Repos are widely used by pension schemes to increase their flexibility. They can generate additional cash to allow a scheme to target its growth objectives or meet near-term cash payments, while still ensuring liabilities are hedged.
Their use has grown in parallel with the growth in liability hedging by UK pension schemes (see Figure 1), which has coincided with a shift towards using mostly gilts to hedge, rather than a blend of gilts and swaps.
For the most part, repo contracts have been conducted on a bilateral basis with banks as counterparties. However, bank-intermediated gilt repos have faced challenges, meaning alternative sources of repos are coming to the fore to help pension schemes maintain flexibility as they pursue their goals.
How bank-intermediated repos work
In a traditional repo, the pension scheme sells a gilt to a bank and agrees to buy back an equivalent gilt at a fixed price on an agreed date.
As the value of the underlying gilt changes over time, collateral payments are passed between the scheme and the bank daily. On the agreed date, the scheme receives back the gilt and pays the agreed cash value, plus an agreed interest cost (the ‘repo rate’). These repos are typically for less than 12 months and need to be replaced as they mature to maintain exposure.
Challenges faced by traditional bank-intermediated repos
Over the last decade, the growth in hedging, as well as regulatory and market developments, have driven material increases in demand.
The introduction of mandatory clearing of certain derivatives, and the trend for investors to sacrifice the ability to post gilts as collateral for bilateral swap contracts, have led to the potential for significant increases in demand for repos leading to a sharp rise in prices.
Market conditions in March 2020 were a stark illustration of this in action. The International Capital Market Association (ICMA) market report on repo market functioning during Covid-19 noted that “while the demand to access the repo market increased during the height of the crisis, banks’ capacity to intermediate that access did not. Buy-side participants report an increased reliance on the repo market as fund outflows drove the need to generate cash against holdings, as well as to meet margin calls against derivatives’ positions as volatility increased”2.
Bank regulations have also had an impact. Banks are required to hold capital against their repo book, making repos more costly for banks. This cost has been passed on to counterparties.
Such developments have led to UK pension schemes seeking access to other sources of gilt repos.
Additional sources of repos
To offer some examples, Insight has developed several alternative sources of repos for our UK pension scheme clients.
- Matching up the needs of UK pension schemes with those of money market investors: money market funds use repos to generate a return with high-quality securities as collateral. Building on this concept, Insight launched a strategy that pairs the cash of money-market investors with the repo needs of pension schemes.
- Cleared repos: Insight developed market infrastructure with RepoClear and other key partners to allow non-bank entities, including pension schemes, to access RepoClear, a market leading repo clearing service in Europe.
- Institutions, clearing houses and corporates: Insight has identified new types of counterparties, with appropriate credit quality, looking to manage cash balances in a secure and liquid way. Insight has established a panel of high-profile partners who undertake repo transactions with our clients.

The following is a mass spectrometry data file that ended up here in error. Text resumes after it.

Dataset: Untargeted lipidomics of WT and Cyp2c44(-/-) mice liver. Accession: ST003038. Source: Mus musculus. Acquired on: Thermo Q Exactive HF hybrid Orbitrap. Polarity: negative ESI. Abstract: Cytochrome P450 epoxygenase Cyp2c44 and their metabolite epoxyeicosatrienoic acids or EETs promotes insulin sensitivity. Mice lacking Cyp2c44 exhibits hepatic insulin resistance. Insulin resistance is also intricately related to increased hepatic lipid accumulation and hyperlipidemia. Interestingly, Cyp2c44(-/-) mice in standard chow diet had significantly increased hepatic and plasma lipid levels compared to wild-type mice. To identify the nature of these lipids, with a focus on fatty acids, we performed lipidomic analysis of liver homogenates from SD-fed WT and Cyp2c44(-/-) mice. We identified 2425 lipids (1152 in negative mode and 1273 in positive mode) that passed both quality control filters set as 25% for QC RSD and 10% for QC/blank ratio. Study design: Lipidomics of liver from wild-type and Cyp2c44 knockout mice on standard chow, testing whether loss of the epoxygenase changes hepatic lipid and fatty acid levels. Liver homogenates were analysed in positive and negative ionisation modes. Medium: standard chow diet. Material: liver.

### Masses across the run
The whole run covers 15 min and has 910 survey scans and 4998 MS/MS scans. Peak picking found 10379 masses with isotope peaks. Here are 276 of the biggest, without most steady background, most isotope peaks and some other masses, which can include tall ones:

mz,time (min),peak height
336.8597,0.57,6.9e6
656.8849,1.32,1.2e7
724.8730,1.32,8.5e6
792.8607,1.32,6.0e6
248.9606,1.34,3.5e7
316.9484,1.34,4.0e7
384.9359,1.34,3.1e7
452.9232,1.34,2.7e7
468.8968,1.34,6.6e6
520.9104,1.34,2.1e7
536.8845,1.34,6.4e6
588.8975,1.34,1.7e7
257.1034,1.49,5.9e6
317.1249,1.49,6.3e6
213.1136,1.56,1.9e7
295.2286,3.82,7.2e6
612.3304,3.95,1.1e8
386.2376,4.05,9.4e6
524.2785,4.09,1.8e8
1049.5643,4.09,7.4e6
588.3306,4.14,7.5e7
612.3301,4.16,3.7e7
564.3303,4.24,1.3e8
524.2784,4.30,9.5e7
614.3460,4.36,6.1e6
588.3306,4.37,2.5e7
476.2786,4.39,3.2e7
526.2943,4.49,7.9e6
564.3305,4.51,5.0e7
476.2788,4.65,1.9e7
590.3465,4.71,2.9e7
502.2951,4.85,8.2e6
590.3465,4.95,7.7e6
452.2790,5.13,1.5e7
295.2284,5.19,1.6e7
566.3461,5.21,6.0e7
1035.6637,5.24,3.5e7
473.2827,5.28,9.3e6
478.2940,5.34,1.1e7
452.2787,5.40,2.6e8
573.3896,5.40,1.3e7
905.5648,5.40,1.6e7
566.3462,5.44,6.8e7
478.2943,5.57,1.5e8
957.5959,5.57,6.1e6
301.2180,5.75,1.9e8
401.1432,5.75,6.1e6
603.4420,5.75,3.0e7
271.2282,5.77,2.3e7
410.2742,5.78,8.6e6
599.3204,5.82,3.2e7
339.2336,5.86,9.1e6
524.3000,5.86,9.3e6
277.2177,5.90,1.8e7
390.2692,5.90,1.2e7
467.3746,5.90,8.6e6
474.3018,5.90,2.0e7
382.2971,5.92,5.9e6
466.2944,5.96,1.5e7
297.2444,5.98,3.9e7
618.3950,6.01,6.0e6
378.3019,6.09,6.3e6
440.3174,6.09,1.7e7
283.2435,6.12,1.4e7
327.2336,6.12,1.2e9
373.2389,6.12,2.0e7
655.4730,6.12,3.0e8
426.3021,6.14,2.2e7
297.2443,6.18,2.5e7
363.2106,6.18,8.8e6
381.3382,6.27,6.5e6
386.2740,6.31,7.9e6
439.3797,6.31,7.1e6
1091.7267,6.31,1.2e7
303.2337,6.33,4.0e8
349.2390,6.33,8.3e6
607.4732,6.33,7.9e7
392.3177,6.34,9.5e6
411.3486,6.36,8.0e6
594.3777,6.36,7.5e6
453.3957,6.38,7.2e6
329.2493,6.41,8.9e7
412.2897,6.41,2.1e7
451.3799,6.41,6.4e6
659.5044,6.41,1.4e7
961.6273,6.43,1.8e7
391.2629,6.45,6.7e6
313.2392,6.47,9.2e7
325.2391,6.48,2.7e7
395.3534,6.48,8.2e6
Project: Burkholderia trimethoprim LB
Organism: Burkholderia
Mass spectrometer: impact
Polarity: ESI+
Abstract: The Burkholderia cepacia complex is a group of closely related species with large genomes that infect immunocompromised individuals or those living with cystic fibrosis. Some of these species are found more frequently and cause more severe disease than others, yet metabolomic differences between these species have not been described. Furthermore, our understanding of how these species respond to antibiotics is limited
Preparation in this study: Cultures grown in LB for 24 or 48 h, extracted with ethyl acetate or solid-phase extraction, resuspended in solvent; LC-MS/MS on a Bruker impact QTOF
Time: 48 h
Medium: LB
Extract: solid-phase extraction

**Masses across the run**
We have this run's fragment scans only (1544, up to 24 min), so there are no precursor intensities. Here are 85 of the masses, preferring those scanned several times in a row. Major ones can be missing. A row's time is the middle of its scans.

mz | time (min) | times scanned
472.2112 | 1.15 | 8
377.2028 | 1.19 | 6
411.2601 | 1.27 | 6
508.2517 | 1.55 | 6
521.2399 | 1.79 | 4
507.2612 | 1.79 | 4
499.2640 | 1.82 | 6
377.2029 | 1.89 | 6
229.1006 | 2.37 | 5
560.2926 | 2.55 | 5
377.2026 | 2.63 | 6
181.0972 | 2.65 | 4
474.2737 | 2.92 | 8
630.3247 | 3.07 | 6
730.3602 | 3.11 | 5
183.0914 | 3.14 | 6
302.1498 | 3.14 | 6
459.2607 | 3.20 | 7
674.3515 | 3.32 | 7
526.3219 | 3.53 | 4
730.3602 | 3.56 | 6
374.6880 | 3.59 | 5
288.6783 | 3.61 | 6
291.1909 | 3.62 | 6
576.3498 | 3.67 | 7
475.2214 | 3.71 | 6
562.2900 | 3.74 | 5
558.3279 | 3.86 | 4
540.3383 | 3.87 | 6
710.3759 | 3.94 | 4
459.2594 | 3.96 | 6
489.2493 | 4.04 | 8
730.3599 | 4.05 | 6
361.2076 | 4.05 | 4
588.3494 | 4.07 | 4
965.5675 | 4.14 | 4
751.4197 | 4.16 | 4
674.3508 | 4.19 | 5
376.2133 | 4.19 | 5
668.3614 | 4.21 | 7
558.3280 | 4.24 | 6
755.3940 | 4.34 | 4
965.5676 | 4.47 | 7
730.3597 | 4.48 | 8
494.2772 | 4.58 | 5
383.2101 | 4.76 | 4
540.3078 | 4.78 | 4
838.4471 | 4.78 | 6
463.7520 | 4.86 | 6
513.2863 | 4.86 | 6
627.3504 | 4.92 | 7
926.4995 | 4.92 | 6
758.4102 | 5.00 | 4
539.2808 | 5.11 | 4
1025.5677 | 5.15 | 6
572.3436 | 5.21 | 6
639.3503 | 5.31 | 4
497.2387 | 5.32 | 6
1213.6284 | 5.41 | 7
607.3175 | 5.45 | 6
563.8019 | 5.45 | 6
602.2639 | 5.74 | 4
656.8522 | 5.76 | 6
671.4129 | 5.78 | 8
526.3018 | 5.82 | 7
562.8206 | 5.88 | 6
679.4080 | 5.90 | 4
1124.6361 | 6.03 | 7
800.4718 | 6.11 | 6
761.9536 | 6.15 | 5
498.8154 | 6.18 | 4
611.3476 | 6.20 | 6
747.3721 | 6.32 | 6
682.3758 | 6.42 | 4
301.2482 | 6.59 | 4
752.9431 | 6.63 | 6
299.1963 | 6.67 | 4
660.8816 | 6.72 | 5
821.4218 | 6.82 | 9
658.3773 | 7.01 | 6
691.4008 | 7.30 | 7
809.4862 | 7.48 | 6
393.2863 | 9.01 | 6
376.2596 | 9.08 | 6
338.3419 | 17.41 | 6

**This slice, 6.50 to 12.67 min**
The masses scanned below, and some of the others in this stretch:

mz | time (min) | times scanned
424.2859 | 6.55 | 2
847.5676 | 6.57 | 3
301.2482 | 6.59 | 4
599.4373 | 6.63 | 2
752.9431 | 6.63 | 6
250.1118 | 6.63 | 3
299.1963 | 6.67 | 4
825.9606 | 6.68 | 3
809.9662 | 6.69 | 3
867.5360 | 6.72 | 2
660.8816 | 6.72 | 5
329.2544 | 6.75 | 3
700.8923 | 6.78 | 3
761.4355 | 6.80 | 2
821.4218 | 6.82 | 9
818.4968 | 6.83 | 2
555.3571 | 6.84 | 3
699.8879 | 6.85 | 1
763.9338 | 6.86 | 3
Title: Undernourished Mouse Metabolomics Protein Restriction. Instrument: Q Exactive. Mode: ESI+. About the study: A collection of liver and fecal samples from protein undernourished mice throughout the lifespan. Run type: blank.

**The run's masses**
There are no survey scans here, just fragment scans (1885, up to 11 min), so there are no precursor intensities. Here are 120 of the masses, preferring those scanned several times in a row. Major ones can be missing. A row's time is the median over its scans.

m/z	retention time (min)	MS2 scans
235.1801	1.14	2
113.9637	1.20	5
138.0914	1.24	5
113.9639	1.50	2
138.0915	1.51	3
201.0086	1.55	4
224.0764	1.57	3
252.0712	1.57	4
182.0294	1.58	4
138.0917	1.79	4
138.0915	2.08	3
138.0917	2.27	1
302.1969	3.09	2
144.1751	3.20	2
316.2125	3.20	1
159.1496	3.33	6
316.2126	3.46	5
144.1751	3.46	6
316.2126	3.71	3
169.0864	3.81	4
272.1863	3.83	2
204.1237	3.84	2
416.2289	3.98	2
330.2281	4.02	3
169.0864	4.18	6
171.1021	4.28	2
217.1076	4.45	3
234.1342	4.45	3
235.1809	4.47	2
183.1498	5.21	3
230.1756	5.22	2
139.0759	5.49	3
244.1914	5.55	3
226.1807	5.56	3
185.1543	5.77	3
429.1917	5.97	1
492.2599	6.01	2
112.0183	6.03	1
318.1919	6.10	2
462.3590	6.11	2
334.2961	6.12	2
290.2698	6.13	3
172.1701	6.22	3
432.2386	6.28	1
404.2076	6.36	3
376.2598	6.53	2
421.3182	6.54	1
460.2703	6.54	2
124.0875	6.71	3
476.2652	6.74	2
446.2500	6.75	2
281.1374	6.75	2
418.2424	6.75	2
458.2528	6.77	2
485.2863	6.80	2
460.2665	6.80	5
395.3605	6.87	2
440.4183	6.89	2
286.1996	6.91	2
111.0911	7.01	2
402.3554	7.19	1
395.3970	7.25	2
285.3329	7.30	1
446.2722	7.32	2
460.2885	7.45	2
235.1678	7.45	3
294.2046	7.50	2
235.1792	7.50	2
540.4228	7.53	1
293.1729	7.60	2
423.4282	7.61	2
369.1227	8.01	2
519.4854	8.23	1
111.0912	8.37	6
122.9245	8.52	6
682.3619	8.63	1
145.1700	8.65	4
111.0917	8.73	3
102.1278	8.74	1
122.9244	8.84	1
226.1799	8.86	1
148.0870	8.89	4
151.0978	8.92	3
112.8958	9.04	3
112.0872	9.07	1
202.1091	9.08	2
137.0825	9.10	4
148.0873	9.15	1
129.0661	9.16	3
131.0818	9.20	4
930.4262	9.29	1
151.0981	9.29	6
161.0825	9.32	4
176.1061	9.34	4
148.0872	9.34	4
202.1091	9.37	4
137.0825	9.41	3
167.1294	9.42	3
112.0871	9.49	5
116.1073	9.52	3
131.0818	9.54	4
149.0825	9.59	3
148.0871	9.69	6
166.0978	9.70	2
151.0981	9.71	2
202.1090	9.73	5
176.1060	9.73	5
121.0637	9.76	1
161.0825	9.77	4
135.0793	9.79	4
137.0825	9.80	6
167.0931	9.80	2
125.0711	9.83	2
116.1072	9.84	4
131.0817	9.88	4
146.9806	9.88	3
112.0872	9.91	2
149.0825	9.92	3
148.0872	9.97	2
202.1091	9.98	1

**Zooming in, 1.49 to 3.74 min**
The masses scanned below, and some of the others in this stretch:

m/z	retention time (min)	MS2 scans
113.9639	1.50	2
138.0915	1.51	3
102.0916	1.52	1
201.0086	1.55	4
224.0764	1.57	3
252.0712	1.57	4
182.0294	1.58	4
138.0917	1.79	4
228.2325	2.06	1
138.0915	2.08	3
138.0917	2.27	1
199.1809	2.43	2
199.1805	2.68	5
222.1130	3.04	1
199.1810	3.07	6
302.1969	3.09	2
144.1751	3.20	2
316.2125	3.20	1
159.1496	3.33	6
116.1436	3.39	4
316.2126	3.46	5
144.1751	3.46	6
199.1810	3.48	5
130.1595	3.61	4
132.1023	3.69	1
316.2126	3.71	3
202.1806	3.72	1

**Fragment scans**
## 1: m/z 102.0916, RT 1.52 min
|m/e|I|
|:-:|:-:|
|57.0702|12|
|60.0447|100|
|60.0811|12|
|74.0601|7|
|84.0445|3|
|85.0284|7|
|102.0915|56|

In establishing significant new sources of repo liquidity, we have helped to maintain flexibility and generated substantial savings for our clients. We believe this means they are able to meet their objectives in a cost effective and low-risk way.
We also believe our efforts will support the wider industry, and encourage schemes to consider such alternative approaches, which have the potential to make a meaningful difference to their finances.
This article was featured in Pensions Aspects magazine November/December edition.
Important information - risk disclosures
Past performance is not indicative of future results. Investment in any strategy involves
a risk of loss which may partly be due to exchange rate fluctuations.
Portfolios which enter into repurchase and reverse repurchase agreements may be
exposed to losses if the counterparty does not fulfil its obligations to the portfolio.
This document is a financial promotion and is not investment advice. Unless otherwise
attributed the views and opinions expressed are those of Insight Investment
at the time of publication and are subject to change. This document is only directed
at investors resident in jurisdictions where our funds are registered. It is not an offer
or invitation to persons outside of those jurisdictions. Insight Investment reserves
the right to reject any applications from outside of such jurisdictions. Insight does
not provide tax or legal advice to its clients and all investors are strongly urged to seek
professional advice regarding any potential strategy or investment. Issued by Insight
Investment Funds Management Limited. Registered office 160 Queen Victoria Street,
London EC4V 4LA. Registered in England and Wales. Registered number 1835691.
Authorised and regulated by the Financial Conduct Authority. FCA Firm reference
© 2020 Insight Investment. All rights reserved. IC2442
1 Source: Insight Investment analysis, including historical data from KPMG and XPS LDI
surveys. As at 30 September 2020.
2 Page 5 of ‘The European repo market and the COVID-19 crisis: An ICMA European
Repo and Collateral Council (ERCC) market report’, published April 2020
Last update: 27 January 2021
Salary: £31500 - £37000 pa
Salary: £70000 - £90000 pa
Salary: £55000 - £75000 pa